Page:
When you hear Taser, you immediately think of stun guns. The company who produces them has become so synonymous with their namesake product that it can overshadow other lines they have. But Taser’s stock has surged over 30 percent in the last two weeks due to a different product- their wearable video cameras.
Judge Shira Scheindlin recently ruled in New York’s federal court that the New York Police Department’s controversial stop-and-frisk strategy unlawfully targeted blacks and Latinos, according to CNN. One of several ordered changes is a one year pilot program that would equip some NYPD officers with wearable cameras.
Sales on Tasers Axon video cameras tripled during the second quarter and analysts think the ruling on stop-and frisk could help make wearable video cameras a standard for police nationwide.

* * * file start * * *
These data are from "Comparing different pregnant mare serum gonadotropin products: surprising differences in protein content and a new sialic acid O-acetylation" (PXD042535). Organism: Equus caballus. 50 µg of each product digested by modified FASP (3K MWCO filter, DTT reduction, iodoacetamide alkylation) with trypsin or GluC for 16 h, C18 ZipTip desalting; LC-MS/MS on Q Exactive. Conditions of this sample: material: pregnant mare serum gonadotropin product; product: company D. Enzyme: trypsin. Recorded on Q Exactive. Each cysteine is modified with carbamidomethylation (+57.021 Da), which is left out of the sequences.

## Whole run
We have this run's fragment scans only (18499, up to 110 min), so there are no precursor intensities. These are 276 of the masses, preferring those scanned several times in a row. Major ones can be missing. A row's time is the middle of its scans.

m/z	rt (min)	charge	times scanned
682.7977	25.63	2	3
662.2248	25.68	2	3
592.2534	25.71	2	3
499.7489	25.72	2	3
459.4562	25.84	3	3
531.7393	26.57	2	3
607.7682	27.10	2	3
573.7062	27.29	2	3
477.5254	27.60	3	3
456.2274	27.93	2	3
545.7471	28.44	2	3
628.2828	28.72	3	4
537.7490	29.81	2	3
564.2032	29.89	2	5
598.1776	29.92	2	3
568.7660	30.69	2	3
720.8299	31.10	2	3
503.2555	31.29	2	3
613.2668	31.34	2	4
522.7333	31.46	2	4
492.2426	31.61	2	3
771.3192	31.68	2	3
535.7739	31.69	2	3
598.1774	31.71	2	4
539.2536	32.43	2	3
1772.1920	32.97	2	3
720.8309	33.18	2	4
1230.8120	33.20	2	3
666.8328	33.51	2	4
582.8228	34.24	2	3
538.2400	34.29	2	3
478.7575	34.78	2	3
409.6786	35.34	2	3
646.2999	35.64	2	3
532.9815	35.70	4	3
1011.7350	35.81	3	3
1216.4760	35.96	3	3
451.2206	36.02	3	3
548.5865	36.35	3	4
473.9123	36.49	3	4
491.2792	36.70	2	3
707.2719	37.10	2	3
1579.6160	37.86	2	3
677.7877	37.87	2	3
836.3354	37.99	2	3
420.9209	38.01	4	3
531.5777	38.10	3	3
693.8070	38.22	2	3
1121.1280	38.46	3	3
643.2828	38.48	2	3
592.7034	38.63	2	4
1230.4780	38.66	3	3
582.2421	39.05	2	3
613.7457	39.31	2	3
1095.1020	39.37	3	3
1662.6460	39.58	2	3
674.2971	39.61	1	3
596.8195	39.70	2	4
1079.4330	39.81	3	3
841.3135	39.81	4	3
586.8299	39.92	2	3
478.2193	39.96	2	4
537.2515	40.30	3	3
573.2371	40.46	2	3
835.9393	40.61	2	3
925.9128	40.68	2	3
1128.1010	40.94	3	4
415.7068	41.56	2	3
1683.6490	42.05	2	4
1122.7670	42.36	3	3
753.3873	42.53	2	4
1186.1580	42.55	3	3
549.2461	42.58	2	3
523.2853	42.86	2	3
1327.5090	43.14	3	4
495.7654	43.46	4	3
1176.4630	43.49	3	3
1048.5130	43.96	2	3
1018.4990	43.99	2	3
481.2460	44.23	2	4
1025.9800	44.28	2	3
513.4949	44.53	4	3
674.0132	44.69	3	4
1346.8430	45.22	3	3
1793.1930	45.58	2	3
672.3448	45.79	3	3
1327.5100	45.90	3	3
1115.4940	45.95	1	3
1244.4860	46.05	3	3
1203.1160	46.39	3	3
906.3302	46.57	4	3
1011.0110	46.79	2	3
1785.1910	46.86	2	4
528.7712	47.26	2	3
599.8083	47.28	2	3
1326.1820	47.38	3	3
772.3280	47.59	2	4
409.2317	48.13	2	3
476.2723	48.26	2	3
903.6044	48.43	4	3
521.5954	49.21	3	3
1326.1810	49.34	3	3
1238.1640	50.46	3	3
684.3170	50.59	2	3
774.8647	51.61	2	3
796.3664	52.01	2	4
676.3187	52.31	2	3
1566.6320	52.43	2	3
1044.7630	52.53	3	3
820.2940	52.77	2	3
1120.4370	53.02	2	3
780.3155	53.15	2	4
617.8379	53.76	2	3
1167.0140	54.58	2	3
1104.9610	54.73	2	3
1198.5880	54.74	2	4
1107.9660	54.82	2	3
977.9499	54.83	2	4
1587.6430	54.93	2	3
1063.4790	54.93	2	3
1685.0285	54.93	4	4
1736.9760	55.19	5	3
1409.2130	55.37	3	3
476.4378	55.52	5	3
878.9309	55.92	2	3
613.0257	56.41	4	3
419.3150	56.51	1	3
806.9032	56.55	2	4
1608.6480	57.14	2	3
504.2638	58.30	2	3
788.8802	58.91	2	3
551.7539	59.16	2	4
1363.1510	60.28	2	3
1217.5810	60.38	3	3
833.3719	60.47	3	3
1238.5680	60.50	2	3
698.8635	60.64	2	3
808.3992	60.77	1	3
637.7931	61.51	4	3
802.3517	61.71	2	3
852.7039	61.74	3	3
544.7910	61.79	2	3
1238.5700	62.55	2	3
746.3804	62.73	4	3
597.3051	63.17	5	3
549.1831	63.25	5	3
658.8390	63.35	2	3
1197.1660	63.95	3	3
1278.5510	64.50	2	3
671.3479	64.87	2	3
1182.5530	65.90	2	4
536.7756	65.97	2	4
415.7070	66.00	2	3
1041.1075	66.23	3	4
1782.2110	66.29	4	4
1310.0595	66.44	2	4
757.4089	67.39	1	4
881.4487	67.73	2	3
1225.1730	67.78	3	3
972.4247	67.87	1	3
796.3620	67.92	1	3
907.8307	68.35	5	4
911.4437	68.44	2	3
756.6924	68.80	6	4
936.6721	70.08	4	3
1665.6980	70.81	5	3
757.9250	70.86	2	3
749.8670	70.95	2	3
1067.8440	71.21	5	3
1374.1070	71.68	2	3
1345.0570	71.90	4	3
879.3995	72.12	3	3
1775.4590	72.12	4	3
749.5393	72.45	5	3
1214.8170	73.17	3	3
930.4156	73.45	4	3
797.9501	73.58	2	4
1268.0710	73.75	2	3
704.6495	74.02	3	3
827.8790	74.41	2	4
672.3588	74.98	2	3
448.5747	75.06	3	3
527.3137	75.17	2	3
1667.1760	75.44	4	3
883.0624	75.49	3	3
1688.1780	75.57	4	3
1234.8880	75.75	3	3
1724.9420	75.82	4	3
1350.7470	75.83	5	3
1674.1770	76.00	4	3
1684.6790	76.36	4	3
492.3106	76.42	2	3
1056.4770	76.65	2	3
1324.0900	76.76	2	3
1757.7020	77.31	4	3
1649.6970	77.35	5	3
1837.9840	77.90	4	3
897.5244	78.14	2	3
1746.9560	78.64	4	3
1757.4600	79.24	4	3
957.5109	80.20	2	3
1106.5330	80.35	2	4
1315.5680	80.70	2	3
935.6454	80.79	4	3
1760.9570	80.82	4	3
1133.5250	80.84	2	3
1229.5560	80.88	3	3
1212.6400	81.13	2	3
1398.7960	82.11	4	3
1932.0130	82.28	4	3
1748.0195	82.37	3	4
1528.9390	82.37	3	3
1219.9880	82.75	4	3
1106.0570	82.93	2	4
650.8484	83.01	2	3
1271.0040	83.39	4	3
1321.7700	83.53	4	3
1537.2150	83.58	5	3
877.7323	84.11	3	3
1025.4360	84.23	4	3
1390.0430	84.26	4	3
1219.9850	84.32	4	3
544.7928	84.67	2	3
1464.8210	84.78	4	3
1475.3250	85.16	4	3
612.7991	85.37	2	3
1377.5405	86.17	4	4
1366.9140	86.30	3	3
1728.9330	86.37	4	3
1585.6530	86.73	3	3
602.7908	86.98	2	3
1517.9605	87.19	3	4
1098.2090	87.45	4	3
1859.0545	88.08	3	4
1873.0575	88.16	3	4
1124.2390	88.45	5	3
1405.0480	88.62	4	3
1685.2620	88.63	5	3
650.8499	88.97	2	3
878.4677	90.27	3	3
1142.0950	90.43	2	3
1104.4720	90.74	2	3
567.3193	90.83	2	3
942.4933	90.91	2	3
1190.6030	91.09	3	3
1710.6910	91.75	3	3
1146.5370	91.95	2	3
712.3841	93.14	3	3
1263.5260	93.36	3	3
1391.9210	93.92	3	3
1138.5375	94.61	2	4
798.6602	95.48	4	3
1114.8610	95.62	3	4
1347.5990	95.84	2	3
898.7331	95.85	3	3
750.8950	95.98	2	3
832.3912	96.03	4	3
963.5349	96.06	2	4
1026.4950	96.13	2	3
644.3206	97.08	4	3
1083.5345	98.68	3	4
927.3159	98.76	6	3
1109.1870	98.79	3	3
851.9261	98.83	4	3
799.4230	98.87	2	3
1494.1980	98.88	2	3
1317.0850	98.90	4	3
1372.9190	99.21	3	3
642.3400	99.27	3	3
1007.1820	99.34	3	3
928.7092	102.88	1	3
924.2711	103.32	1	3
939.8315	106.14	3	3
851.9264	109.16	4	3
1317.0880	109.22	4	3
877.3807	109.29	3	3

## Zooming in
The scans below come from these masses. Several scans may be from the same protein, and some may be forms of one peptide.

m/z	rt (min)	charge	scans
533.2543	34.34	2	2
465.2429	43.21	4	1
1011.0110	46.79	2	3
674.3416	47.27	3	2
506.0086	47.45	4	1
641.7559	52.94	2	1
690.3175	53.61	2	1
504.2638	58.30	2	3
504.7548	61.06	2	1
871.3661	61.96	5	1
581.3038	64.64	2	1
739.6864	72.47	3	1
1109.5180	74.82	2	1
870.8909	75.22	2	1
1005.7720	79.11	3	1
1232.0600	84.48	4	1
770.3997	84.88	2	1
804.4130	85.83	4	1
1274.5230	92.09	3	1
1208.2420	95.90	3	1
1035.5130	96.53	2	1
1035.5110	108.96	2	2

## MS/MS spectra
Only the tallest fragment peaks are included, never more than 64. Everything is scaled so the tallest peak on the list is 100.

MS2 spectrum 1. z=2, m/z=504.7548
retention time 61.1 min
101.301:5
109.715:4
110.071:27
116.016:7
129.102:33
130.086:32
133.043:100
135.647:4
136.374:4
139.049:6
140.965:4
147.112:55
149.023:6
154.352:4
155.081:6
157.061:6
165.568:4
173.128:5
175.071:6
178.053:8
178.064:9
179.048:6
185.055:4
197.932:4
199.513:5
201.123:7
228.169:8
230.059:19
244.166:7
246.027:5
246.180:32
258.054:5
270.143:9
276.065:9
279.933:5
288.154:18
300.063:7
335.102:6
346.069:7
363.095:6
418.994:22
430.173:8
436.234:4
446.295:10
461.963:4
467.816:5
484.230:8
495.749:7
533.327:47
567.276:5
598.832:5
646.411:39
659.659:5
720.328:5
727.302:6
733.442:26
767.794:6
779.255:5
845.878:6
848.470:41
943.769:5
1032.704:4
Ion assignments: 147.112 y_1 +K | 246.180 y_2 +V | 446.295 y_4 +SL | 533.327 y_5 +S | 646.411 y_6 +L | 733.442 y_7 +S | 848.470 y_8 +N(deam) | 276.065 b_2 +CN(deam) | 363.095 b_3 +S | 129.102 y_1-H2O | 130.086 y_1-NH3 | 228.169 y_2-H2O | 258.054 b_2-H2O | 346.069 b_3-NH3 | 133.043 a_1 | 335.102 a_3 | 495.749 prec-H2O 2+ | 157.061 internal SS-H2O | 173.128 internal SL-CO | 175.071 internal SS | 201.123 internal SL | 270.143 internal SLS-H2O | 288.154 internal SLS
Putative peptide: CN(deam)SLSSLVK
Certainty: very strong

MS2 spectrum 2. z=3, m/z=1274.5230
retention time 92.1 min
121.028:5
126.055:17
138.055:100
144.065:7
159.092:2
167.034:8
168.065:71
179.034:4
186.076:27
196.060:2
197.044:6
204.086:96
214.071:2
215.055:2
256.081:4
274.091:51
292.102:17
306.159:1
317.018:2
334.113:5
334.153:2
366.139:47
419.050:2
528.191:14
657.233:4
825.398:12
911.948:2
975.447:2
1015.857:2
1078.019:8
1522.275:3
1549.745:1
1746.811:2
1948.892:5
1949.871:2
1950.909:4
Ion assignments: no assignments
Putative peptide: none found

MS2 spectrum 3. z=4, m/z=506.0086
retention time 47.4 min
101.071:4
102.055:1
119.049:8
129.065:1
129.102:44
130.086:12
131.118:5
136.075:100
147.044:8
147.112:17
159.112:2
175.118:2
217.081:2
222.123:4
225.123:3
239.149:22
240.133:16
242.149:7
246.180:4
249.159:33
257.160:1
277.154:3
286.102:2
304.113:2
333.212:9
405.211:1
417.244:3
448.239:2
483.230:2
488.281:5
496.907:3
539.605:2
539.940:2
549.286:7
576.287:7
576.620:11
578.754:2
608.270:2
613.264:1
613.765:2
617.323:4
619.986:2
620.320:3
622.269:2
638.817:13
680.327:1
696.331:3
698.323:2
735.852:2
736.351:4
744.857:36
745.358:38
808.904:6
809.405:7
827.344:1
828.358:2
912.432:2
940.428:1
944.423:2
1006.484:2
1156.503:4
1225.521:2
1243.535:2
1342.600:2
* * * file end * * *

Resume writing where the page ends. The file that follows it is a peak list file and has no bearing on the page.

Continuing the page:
While New York City is appealing the judge’s ruling, cameras are gaining traction with other police departments around the country. A study by the Police Foundation showed there were less than half as many incidents involving the use of force during police shifts when the cameras were used than without cameras. And there was an almost 90 percent drop in the number of police complaints from civilians.
The cameras are so small they can be attached to a collar, cap or even the side of an officer’s sunglasses. The devices have high-capacity battery packs that can last for an extended shift and all videos are uploaded automatically to a central server.
Some officers have voiced “big brother” concerns, wondering why they needed to be constantly monitored. Others pointed out that with the widespread use of cell phones to record interactions, it is better that police also keep their own account of incidents. The goal is to benefit all parties. The public is protected from police misconduct and officers are protected from bogus complaints.
What do you think about the use of wearable cameras in the police force? Are they an improvement or an unnecessary addition? We’d love to hear from you.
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